What we see in Australia is a game of giant news corporations lobbying the government to introduce legislation that will help their bank accounts.

If the goal of the Australian government was to support online content, the law would not be limited to a handful of big corporations — it would apply to every online content creator.

Relying on headlines to judge the value of legislation is a dangerous thing to do.

This Type of Legislation Is a Step Toward News Monopolization in The Hand of The Rich

The proposed Australian bill wants to force Google and Facebook to send money to big news corporations.

Once this bill is in place, big corporations will simply have a strong upper hand on online news content. It’s another case of the rich getting richer and the poor being kept ignorant. Small online content creators will not get any support.

It’s the complete opposite of democratization.

It is scary to me to think that this could spread like wildfire around the world.

Already, Google’s search engine has been moving away from its original mission and is fast becoming a giant yellow-page-book for whoever wants to pay the most. Google is gradually making it more expensive for small businesses to reach an audience and for content creators to be found. Add the fact that only big content creation companies will get paid, and you have pretty much converted the internet to a tool for the rich. It’s one more step into a failed capitalist internet.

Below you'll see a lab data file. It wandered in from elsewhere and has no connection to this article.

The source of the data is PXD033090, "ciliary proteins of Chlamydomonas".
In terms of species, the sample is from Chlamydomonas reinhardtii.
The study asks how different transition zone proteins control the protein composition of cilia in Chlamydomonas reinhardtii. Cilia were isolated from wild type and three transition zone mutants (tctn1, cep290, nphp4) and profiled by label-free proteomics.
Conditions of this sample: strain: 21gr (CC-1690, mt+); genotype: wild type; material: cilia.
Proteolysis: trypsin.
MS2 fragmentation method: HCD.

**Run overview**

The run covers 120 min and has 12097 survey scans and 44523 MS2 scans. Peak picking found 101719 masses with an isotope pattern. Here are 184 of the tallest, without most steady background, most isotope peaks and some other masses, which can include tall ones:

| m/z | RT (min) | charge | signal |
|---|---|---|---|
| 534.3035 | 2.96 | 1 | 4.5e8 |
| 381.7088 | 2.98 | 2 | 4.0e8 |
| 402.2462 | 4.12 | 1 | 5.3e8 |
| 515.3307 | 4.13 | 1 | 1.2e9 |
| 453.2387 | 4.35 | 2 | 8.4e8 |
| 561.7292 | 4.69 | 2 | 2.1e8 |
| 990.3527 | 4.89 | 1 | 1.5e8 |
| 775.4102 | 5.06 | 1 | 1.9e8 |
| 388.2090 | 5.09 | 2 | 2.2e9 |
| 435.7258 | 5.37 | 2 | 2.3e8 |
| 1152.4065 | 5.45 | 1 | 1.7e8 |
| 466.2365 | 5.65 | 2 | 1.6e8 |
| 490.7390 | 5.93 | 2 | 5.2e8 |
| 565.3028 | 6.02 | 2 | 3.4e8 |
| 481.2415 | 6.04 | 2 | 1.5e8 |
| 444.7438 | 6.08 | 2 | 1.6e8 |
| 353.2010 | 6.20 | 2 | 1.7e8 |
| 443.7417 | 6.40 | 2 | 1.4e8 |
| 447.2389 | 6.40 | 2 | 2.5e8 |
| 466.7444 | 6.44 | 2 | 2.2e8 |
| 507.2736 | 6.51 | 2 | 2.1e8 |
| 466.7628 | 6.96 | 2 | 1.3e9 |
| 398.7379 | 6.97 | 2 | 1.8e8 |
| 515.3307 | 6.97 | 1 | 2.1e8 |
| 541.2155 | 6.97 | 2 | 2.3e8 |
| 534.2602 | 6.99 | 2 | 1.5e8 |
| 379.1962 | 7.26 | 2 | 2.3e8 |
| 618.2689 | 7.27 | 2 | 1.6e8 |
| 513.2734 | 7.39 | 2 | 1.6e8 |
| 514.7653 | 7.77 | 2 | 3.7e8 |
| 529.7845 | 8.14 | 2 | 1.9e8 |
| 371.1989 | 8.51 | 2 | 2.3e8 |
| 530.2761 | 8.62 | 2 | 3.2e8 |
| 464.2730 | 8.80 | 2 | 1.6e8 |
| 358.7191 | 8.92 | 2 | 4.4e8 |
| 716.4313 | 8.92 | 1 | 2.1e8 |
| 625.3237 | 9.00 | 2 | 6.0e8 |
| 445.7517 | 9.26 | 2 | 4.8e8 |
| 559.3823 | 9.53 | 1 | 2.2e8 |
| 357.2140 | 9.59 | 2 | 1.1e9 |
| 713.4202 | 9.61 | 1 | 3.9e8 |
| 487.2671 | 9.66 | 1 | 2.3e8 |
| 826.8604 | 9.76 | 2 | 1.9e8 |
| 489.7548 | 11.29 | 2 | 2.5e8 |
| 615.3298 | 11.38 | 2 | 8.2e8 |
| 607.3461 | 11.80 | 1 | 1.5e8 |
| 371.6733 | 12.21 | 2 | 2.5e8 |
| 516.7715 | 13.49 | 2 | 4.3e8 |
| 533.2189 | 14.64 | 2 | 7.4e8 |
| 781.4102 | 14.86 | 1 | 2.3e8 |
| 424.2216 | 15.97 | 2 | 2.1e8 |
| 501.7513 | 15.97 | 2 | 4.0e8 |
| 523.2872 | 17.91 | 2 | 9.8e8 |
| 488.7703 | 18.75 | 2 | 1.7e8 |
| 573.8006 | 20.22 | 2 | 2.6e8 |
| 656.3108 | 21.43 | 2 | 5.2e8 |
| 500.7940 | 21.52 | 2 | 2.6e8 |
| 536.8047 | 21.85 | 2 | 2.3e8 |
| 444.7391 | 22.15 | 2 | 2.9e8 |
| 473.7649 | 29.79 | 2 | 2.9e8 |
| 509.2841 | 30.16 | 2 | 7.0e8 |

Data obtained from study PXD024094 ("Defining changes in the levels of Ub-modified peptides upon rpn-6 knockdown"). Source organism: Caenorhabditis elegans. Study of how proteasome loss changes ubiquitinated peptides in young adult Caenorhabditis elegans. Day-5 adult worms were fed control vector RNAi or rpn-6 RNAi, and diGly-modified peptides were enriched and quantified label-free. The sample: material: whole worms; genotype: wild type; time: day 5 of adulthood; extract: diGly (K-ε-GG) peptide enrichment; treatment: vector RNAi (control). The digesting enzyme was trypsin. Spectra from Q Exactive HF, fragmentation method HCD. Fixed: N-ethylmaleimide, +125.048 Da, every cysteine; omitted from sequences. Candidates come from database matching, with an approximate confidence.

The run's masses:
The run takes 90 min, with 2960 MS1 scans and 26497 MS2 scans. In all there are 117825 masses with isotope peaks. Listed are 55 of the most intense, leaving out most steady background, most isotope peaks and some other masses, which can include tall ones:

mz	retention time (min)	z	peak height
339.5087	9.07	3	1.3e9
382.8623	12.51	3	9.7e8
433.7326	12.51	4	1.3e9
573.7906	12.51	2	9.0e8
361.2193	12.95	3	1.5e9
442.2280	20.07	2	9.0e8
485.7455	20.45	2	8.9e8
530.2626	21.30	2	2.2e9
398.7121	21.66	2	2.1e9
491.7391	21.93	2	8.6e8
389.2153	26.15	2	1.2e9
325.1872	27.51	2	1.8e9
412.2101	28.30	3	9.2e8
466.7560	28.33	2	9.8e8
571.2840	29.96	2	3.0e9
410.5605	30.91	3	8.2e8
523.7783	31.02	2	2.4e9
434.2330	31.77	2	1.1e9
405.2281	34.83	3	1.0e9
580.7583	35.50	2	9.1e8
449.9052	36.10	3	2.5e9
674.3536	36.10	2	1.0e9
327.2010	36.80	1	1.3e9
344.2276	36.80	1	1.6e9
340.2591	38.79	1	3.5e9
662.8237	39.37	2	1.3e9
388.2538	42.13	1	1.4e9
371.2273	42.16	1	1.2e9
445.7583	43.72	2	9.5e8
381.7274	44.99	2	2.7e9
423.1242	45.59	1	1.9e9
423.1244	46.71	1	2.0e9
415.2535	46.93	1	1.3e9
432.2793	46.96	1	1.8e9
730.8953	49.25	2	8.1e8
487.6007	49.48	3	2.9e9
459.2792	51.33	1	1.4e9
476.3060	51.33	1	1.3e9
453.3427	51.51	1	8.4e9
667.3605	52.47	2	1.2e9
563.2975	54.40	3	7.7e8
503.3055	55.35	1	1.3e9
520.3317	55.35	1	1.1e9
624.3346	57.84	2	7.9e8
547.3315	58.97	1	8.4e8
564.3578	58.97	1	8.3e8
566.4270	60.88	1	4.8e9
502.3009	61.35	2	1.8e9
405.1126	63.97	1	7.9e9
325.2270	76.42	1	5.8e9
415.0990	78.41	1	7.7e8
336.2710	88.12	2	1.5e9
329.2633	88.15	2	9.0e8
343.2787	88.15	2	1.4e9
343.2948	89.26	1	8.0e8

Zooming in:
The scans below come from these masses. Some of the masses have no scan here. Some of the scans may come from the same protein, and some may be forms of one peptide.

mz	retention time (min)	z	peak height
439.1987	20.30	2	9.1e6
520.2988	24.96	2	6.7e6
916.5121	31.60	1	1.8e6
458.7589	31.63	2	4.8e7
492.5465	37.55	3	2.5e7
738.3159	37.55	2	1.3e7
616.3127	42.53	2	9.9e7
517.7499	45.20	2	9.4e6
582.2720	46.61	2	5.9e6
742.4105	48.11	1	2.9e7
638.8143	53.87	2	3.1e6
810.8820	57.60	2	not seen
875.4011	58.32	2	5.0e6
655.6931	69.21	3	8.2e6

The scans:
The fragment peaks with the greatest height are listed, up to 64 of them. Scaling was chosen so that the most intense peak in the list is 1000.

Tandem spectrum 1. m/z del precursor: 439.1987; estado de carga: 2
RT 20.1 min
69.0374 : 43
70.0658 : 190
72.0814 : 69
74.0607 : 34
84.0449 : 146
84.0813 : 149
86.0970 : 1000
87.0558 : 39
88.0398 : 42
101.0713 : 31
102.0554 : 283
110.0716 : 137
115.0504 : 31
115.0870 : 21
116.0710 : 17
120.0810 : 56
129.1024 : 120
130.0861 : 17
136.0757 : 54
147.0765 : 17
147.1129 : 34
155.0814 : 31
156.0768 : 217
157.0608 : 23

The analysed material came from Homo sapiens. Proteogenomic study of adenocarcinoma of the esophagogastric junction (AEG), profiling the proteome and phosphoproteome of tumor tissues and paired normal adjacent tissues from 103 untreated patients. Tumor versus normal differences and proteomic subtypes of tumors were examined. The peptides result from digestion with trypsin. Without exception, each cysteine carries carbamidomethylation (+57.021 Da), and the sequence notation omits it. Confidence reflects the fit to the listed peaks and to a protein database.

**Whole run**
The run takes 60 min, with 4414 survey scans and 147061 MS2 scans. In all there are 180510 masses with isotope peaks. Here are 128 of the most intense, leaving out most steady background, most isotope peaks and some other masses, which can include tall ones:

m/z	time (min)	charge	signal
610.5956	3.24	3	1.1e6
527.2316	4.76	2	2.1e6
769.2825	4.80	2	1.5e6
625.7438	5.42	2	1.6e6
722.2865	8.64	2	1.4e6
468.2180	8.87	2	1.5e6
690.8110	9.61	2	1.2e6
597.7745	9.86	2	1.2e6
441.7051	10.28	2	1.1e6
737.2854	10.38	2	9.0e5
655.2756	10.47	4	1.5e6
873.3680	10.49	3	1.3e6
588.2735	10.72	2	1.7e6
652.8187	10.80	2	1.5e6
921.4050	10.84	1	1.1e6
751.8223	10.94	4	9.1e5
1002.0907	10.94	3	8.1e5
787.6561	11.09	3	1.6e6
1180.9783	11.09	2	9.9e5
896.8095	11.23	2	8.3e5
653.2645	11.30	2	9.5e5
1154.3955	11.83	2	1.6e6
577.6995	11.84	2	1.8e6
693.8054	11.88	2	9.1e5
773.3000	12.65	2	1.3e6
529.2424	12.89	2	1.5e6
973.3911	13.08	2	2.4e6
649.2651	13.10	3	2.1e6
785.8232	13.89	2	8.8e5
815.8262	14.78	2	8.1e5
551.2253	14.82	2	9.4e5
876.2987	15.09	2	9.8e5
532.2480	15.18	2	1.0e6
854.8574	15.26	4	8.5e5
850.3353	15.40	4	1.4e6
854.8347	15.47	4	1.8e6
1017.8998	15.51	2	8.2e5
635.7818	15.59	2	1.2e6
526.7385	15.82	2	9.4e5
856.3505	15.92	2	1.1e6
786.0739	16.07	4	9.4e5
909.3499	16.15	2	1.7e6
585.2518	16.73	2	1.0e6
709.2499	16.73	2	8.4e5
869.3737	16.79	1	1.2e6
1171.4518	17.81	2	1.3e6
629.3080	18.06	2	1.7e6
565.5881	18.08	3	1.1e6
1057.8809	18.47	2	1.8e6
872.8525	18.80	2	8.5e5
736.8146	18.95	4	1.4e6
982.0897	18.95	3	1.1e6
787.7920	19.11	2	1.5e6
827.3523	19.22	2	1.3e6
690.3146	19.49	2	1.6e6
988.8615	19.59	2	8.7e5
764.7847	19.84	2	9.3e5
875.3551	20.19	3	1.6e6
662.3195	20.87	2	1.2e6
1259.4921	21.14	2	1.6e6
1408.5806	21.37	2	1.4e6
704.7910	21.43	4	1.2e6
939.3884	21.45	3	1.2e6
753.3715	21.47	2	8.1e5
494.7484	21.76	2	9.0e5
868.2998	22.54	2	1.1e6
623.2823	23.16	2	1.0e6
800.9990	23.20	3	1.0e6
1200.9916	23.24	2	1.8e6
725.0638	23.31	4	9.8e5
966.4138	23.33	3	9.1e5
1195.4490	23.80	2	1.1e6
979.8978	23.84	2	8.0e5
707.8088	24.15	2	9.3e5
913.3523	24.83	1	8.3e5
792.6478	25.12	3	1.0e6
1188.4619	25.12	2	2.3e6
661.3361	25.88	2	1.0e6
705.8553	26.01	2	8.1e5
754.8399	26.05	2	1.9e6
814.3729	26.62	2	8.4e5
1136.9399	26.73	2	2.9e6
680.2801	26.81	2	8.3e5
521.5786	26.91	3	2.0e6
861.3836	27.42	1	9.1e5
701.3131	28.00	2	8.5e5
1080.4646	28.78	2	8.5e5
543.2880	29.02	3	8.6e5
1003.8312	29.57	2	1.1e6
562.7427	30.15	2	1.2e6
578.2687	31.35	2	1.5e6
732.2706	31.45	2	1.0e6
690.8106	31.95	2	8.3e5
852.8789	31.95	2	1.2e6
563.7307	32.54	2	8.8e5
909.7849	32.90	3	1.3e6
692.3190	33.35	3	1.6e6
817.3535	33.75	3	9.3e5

A solution to Google reusing content must help all content creators, not just the billionaires.

This problem is the same in Europe, Australia, and Canada. But Australia adds a cherry on the sundae with one more mind-boggling move.

Paying For Links is as Absurd as Paying for Word of Mouth

Among all the news headlines about Google and Facebook in Australia, I could not find a single one mentioning ‘links’. All I could read in news headlines is that Australia is fighting to support news content.

“Google and Facebook may have to pay for news in Australia under the proposed law. The companies, which take 81 percent of online advertising in Australia, have condemned the bill as unworkable.” ~NBC News

If that were true, it would be fine. But it is not.

First, the Australian government does not force Google and Facebook to pay for news. It forces them to pay giant news corporations.